More Questions About Trip Planning

Topic 8214 | Page 1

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Shaun S.'s Comment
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I have been seeing some questions about trip planning which makes me wonder what happens when your time is up and you have not found a truck stop? I thought about this the other day because my current job is across from pilot at i69 in mi and that place is constantly packed.

Mr. Smith's Comment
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Say your 100 miles from Pilot. You thought youd make it but you just arent going to. you have 15 minutes left. You pull off the highway at the next available location. I see trucks parked and sleeping on the on ramps all the time in California... we dont have too many truck stops here. nor rest areas... its sad.

Also, If you are not going to make it because of traffic that was caused by something like a sig alert... use your extra hours...

your log book paper? no electronic log in your truck? then your not out of time at all...

if your not on paper... I have seen some guys say you can roll at really low speeds that would be probably attract attention... depening on how far you gotta go.

Scott O.'s Comment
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It's never a good idea to park on a on/off ramp... Most states it's illegal and you can get a fine.... When trip planning always have a plan b and plan c don't just look for truck stops and rest areas try Walmart's strip malls that have dollar general and any store that you would think has a big parking lot... You can use google to get a view of the location to see if you can fit... You know how far you can drive in a hour. Trip planning takes time to get and will get better with practice but there's always a chance for something to screw it up that's why it's best to have plans b and c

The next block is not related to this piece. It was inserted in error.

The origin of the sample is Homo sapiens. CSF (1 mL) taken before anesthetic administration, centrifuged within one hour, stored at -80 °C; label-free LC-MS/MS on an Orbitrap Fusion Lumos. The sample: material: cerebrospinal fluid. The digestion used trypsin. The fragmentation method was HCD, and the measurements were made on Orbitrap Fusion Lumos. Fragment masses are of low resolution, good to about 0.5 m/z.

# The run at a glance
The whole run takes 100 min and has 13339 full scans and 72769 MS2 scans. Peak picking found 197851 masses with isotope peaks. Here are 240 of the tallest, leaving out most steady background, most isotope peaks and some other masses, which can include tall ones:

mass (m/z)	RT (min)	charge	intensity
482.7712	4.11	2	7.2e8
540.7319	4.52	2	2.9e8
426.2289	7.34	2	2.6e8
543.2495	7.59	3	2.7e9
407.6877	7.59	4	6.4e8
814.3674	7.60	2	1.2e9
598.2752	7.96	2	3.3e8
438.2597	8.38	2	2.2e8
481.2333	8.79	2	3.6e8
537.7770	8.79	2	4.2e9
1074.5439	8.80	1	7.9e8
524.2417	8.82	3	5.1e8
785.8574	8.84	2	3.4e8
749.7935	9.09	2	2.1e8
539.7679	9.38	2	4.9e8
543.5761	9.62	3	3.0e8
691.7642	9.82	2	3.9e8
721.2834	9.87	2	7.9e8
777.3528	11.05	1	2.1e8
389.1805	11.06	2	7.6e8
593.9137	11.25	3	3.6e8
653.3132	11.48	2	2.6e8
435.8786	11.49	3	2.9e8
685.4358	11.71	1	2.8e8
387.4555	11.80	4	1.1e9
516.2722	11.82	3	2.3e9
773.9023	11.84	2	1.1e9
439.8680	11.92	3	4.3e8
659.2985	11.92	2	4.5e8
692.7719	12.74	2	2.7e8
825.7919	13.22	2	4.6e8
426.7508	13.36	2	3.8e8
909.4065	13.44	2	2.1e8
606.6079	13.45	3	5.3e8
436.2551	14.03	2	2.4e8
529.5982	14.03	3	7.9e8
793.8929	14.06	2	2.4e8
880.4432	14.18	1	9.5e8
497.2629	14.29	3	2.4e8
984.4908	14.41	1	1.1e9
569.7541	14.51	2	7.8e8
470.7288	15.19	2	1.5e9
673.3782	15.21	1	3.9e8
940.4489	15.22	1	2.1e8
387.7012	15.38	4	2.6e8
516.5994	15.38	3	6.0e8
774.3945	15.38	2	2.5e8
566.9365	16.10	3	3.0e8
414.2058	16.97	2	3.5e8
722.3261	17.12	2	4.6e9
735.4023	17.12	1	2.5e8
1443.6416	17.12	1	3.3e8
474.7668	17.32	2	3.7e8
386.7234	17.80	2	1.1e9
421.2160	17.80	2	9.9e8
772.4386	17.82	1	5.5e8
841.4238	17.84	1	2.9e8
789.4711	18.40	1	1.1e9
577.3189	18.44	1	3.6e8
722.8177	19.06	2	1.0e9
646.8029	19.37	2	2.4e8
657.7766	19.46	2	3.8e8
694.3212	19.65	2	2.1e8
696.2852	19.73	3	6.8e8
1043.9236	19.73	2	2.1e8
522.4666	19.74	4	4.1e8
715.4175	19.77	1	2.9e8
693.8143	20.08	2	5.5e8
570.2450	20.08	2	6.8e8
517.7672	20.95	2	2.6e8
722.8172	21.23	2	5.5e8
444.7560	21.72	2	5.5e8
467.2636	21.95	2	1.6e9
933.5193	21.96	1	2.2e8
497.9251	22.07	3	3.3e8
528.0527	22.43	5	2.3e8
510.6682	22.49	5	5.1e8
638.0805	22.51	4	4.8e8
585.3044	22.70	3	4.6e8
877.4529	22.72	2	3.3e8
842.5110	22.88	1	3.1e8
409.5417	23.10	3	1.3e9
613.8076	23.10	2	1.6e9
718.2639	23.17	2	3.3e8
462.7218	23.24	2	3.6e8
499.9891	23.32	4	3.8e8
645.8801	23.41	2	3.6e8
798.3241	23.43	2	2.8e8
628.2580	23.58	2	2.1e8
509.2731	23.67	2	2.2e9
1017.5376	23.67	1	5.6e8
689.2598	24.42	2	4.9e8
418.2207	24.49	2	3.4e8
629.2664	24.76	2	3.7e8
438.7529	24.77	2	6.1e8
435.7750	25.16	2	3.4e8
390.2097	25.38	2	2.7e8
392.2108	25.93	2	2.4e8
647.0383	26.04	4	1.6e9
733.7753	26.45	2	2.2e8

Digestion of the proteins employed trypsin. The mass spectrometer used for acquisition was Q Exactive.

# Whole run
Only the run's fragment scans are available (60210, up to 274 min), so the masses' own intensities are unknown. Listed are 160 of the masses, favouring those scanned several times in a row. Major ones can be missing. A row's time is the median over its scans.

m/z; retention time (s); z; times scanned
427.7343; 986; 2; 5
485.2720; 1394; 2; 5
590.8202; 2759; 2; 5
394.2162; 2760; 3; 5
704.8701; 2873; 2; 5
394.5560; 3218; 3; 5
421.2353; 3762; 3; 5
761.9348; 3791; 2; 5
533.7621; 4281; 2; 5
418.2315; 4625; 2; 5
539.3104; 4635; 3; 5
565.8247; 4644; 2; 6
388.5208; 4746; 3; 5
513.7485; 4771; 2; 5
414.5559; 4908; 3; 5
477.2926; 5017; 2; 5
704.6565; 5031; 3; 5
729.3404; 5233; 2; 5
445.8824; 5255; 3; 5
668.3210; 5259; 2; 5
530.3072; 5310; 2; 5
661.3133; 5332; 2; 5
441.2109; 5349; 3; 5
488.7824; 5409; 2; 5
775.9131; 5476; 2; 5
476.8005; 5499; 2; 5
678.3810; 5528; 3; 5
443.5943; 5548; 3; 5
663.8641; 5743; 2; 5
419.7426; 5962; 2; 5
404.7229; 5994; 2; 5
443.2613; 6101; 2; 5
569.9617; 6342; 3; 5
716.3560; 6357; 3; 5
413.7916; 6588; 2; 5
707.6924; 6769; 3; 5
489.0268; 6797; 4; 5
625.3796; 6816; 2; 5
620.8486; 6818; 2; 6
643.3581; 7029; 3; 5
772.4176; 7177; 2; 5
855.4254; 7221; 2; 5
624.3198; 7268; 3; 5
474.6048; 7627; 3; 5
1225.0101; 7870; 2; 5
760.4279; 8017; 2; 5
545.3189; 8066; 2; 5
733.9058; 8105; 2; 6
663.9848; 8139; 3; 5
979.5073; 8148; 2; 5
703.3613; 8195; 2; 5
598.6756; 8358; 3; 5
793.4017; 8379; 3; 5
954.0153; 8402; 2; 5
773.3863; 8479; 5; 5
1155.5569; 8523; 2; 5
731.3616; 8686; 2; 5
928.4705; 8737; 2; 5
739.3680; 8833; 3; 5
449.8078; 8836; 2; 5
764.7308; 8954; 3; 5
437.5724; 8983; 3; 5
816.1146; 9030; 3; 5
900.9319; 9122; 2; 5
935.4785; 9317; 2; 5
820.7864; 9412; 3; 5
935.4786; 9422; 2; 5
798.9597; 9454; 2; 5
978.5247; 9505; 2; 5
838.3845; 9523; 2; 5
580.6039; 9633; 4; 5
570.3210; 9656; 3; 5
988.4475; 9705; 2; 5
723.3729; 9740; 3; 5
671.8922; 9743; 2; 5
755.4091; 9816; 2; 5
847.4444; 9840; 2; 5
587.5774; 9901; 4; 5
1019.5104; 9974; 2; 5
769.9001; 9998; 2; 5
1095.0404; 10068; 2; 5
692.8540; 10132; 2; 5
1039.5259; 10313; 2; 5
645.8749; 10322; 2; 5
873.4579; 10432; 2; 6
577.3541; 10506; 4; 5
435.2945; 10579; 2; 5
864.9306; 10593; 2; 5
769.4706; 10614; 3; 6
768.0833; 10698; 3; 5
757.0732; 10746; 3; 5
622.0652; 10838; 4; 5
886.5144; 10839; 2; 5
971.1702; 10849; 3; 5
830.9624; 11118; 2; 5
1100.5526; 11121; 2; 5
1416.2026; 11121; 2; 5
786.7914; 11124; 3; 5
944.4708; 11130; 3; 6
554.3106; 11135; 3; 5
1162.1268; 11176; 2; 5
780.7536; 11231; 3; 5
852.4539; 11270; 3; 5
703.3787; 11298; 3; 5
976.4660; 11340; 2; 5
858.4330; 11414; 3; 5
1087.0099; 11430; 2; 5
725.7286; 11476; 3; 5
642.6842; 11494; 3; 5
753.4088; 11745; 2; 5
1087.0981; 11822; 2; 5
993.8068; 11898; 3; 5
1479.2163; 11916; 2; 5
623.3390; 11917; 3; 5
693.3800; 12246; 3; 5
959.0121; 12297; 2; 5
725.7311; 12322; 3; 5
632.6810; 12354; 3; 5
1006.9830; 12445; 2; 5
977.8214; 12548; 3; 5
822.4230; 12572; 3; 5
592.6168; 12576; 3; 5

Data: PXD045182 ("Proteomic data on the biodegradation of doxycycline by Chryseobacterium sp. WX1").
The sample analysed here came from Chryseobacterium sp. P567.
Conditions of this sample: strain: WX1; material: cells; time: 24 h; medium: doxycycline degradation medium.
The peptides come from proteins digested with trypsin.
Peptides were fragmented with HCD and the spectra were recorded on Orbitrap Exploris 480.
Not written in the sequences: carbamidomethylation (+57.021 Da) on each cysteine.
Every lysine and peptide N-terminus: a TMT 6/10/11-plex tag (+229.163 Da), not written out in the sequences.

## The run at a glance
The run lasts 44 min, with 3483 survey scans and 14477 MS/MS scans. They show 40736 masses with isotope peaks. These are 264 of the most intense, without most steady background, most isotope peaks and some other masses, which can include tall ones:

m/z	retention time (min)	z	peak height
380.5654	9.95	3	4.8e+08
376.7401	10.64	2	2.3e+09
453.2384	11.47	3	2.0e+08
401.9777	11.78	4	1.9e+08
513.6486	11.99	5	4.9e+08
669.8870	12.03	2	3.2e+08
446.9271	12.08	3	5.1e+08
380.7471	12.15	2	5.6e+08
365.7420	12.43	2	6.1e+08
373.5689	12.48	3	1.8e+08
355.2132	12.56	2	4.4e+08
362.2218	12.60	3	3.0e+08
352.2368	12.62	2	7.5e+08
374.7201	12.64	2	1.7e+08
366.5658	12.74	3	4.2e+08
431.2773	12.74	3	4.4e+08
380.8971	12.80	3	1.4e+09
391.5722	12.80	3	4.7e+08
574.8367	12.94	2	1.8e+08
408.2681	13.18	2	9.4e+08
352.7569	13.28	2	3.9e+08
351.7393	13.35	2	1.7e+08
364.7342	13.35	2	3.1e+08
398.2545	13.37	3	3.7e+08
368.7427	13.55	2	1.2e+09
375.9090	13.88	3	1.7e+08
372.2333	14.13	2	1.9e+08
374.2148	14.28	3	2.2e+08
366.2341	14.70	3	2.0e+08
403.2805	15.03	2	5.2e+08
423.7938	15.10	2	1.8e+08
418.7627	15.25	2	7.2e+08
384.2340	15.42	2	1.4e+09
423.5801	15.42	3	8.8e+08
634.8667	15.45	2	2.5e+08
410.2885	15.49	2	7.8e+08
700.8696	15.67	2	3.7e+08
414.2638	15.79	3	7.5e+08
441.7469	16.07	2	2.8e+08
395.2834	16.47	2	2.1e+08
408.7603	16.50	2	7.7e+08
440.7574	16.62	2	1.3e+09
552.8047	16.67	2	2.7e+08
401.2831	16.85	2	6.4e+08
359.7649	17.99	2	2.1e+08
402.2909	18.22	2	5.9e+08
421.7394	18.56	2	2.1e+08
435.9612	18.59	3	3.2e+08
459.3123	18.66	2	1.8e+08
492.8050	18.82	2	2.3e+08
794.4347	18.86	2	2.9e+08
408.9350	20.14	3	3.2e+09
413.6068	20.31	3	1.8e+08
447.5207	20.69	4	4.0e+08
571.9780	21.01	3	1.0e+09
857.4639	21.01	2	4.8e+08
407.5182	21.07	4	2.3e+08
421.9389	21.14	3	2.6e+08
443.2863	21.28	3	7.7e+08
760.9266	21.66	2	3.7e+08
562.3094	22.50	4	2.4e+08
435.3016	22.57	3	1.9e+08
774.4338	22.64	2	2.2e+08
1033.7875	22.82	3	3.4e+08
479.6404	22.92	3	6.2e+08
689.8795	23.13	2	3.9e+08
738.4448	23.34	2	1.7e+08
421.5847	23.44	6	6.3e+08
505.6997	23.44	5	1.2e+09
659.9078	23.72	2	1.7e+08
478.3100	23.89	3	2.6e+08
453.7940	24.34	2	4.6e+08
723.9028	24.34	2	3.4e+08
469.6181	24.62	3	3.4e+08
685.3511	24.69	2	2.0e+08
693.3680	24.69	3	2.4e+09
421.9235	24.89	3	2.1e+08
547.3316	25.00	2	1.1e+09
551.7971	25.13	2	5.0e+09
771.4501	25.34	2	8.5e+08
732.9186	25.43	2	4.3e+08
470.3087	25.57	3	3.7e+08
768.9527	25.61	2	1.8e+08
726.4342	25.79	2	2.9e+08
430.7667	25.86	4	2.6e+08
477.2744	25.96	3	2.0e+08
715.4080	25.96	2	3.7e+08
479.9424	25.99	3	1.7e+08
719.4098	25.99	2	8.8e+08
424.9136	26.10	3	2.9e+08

Wilson's Comment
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Well, I'll throw my 2 cents in the ring.

As a general overview as far as trip planning, I look at it this way. You either have a load day, an unload day, or a travel day.

The load day naturally depends where you are when you load/hook. If you are close to the Interstate , you treat it like a travel day. If you are out in the boonies, you will have to do a meticulous plan asking yourself how far can you get with the time left on you clock for that day. Your clock is the variable. I get out Google maps and look at where I will appox end up and see what is available. If I can't get to the Interstate, I look for places like Lowes, Home Depot, Walmart, etc. There are other places as well. You have to have a place to park; you don't want to 'paint yourself into a corner' with your clock. If you can make it to the Interstate, there are the truck stops, rest areas, welcome centers, etc. along the way. Again, your clock is the variable.

The unload day is similar to the load day only in reverse. You will really have to take a look at how far your destination is from the closest parking spot at the end of that travel day. Ideally, your destination has overnight parking. But not all delivery places have overnight parking. For example, the load I am on right now has a Home Depot 2 blocks from where I deliver. I originally planned to park there. Especially since it was right off the exit of I76. However, on my way down, I discovered there was a Flying J just 8 miles from that exit. So that is where I parked at the end of my last travel day. The trick here on the unload day is to know you can get to your destination from your last parking spot without trouble. Sometimes it is obvious, sometimes not.